Dental sealant is a thin-layered plastic coating, which is painted on the chewing surfaces of teeth (usually the back teeth- the premolars and molars) to prevent tooth decay. This lasts for many years. The sealant gets bonded into the depressions and grooves of the teeth very quickly, forming a protective shield over the enamel. This blocks out germs and food. Once applied, sealants protect against 80% of cavities for two years and continue to protect against 50% of holes for up to 4 years. Studies say children aged 6 to 11 years without sealants have almost three times more first molar cavities than children with sealants.
The hard enamel coating which protects the teeth gets changed as it ages to become stronger. Fluoride, which we can get in toothpaste and some drinking water or treatments available at the dental office — can strengthen enamel. But, sometimes, it’s hard to get fluoride into those pits and fissures regularly. Fortunately, there is an excellent solution to this problem: dental sealants. Sealants are generally placed in liquid form on the tooth and then cured either with light activation or chemically. Before the process begins, the tooth surface is first treated with an acid etch to enhance the wetting of the tooth. This is done with the liquid sealant and to optimize the mechanical retention of the sealant. Sealants must also be of low enough viscosity to flow readily into the pits and fissures on the tooth surface and to wet the tooth adequately. According to state law and regulations, sealants can be applied by a dentist, dental hygienist, or another qualified dental professional. This procedure is usually done in dental offices or using portable dental equipment in community settings like a school. A sealed tooth is less prone to the cavity, need more expensive dental treatment later on, or, most importantly, cause your dental pain.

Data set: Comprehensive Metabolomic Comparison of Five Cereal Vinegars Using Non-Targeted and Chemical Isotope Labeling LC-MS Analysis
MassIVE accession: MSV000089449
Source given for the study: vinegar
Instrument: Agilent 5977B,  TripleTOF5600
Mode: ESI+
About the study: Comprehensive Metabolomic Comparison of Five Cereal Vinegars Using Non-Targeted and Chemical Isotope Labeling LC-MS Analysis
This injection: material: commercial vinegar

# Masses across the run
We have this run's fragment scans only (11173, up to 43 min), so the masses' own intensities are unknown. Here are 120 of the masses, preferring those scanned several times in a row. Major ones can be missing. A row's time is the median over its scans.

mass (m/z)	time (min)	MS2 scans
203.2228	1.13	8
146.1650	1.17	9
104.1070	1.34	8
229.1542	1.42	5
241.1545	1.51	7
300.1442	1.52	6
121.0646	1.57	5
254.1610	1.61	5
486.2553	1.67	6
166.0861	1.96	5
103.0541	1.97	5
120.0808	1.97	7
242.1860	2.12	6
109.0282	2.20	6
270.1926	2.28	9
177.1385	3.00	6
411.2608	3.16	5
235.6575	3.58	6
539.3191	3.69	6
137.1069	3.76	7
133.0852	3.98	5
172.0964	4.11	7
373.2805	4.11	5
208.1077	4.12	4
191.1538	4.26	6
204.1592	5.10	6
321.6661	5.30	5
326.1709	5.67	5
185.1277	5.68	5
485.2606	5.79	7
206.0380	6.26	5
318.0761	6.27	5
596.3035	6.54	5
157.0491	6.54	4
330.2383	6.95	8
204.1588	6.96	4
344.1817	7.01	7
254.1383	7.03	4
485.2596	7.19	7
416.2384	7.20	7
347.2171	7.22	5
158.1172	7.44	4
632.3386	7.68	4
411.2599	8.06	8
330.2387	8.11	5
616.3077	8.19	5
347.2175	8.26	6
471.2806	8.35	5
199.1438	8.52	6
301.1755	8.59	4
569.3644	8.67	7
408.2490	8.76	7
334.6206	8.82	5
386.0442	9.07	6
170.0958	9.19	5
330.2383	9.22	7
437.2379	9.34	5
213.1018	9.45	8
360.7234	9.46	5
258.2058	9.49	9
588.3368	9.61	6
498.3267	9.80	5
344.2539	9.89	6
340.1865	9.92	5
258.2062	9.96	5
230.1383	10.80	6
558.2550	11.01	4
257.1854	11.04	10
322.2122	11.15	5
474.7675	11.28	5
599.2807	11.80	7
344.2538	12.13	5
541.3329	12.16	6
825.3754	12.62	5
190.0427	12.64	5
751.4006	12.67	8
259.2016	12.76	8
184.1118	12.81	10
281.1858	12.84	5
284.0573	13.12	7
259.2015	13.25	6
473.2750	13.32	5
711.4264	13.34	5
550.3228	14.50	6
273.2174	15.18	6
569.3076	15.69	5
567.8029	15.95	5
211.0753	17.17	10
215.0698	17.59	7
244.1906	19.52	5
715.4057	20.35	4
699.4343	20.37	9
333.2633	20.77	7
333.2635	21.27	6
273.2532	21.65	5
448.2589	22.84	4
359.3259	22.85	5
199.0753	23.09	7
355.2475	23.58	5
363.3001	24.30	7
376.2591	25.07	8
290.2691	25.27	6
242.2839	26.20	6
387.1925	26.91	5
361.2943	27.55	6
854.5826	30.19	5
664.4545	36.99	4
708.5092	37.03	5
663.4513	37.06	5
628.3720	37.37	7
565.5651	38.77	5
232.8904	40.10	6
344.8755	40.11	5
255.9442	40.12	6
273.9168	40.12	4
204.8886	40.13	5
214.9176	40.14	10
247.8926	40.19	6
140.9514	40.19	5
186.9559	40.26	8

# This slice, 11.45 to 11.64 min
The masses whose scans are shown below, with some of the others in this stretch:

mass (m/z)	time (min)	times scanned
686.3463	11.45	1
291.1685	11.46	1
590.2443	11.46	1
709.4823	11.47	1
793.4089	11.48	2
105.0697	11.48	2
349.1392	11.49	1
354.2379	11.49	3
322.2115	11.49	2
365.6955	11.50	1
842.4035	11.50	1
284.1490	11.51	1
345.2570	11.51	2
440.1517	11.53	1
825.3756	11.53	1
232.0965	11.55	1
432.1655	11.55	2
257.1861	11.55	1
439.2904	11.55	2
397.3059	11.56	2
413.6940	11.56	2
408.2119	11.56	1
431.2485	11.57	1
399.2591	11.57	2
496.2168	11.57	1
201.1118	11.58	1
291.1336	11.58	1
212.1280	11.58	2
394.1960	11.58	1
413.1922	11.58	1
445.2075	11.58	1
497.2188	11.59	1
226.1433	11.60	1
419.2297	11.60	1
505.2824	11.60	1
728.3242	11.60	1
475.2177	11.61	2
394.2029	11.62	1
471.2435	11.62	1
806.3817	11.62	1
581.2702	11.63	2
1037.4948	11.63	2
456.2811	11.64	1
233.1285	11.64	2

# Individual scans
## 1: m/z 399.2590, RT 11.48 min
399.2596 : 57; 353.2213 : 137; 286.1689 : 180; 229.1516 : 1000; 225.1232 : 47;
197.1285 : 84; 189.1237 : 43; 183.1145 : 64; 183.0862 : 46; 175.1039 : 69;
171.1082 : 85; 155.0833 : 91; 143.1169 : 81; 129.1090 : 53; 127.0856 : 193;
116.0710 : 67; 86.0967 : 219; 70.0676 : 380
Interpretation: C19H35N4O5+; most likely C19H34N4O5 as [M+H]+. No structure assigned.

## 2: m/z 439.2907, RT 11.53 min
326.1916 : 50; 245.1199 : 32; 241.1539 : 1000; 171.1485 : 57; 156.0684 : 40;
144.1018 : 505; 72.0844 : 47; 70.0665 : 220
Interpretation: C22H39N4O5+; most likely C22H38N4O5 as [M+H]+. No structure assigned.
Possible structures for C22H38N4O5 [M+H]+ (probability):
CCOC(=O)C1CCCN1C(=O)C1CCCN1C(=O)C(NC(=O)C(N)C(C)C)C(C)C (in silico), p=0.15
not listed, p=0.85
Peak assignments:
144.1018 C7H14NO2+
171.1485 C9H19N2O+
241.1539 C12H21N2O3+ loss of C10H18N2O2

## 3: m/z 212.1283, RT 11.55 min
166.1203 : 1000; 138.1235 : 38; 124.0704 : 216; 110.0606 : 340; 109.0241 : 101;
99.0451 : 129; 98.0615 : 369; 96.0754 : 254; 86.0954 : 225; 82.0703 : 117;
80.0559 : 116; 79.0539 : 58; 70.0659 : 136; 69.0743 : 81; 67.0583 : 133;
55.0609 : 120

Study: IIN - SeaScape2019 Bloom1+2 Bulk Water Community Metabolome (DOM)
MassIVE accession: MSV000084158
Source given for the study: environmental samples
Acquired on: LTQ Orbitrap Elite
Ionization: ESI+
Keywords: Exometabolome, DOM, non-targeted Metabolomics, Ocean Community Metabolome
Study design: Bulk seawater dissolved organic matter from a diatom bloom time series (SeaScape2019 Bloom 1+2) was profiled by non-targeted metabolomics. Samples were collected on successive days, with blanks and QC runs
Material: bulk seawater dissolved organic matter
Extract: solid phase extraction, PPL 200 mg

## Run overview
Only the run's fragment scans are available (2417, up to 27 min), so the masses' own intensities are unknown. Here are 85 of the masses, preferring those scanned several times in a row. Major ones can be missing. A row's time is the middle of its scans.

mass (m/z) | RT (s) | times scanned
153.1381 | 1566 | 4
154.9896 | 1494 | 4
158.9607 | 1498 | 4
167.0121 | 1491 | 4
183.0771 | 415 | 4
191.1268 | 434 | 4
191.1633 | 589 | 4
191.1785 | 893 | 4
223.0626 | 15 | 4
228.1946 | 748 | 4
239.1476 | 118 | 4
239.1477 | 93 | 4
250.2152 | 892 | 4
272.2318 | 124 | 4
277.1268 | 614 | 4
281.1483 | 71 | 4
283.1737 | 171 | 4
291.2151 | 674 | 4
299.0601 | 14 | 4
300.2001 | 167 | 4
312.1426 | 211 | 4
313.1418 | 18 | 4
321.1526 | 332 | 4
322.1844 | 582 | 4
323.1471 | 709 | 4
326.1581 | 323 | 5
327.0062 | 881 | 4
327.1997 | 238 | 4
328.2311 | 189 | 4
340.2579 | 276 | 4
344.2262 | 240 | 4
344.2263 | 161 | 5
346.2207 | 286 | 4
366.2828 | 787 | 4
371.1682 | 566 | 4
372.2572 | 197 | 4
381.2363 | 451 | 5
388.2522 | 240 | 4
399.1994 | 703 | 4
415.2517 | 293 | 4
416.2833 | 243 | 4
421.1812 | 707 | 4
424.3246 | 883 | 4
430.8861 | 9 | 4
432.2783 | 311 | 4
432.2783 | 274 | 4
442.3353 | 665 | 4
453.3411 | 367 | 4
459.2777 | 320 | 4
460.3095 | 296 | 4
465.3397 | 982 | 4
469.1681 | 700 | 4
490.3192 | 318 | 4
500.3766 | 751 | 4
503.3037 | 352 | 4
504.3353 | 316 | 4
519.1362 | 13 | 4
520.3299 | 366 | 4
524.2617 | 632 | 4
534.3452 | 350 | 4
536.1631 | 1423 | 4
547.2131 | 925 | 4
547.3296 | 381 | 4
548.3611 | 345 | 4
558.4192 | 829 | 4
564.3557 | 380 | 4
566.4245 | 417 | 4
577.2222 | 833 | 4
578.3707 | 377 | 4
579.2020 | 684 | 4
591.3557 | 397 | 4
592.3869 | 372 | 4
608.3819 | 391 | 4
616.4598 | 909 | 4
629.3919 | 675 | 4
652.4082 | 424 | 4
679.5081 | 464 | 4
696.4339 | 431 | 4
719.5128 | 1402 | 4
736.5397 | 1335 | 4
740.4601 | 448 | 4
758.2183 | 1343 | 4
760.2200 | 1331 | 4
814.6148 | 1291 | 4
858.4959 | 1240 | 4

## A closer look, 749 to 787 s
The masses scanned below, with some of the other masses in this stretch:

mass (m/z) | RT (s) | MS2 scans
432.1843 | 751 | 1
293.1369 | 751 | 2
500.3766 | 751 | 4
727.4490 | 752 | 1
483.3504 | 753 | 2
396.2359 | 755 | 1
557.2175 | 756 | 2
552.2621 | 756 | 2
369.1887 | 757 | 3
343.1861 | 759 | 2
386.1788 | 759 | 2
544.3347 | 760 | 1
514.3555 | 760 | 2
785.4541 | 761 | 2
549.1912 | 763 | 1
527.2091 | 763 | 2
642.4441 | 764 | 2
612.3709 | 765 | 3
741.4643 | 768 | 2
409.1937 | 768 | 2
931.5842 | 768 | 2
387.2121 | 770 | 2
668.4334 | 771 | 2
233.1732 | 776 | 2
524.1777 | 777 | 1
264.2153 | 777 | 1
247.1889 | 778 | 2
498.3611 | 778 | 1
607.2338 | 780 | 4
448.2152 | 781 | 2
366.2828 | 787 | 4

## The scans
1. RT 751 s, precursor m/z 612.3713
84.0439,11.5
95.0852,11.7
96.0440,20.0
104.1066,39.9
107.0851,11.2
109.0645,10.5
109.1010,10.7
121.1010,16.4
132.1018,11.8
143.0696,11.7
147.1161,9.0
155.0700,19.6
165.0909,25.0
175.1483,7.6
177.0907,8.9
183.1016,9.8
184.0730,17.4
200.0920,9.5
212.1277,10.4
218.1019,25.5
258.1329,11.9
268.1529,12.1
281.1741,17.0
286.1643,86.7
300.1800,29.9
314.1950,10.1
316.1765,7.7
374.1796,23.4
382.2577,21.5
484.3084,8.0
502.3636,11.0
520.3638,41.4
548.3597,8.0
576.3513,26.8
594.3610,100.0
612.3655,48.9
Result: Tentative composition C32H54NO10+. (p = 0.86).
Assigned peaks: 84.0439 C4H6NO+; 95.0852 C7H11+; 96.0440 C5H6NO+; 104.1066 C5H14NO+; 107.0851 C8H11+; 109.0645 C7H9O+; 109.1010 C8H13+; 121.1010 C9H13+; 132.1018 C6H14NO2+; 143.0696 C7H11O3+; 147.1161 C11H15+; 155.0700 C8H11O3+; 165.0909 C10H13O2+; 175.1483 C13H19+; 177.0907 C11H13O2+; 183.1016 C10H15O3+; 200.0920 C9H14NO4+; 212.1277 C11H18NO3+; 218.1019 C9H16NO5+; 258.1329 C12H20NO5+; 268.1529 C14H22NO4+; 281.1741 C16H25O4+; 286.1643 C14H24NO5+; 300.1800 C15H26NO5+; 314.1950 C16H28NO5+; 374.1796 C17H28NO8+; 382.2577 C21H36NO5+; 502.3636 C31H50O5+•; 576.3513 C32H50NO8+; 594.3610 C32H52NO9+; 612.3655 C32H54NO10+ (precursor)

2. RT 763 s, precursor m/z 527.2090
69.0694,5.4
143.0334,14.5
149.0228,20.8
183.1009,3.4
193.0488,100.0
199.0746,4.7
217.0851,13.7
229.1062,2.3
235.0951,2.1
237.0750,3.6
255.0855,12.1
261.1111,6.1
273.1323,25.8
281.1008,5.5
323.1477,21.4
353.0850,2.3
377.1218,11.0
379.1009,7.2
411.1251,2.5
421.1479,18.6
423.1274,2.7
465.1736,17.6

A cavity is mostly developed on the chewing surfaces of the back teeth, as these layers are not smooth, unlike other areas of your teeth. Instead, they are consist of tiny grooves referred to as “pits and fissures,” catch bacteria and food particles. And the bristles on a toothbrush can’t always reach all the way to clean. This stimulates the perfect condition for tooth decay.
The Procedure Of Dental Sealant Placement
As because tooth enamel does not carry any nerves, putting a sealant is painless and does not routinely need numbing shots. At first, the tooth or teeth to be sealed are tested, and if minimal decay is found, it will be easily removed. The tooth will then be properly cleaned and dried. Then a solution that will little roughen or “etch” the surface is applied to make the sealing material fixed better. The tooth is then washed thoroughly and dried again. The sealant is then placed on the tooth in liquid form and becomes hard in about a minute with the help of a curing light.
How To Take Care of Dental Sealants?
Sealed teeth need the same conscientious dental hygiene as unsealed teeth. It would help if you continued to brush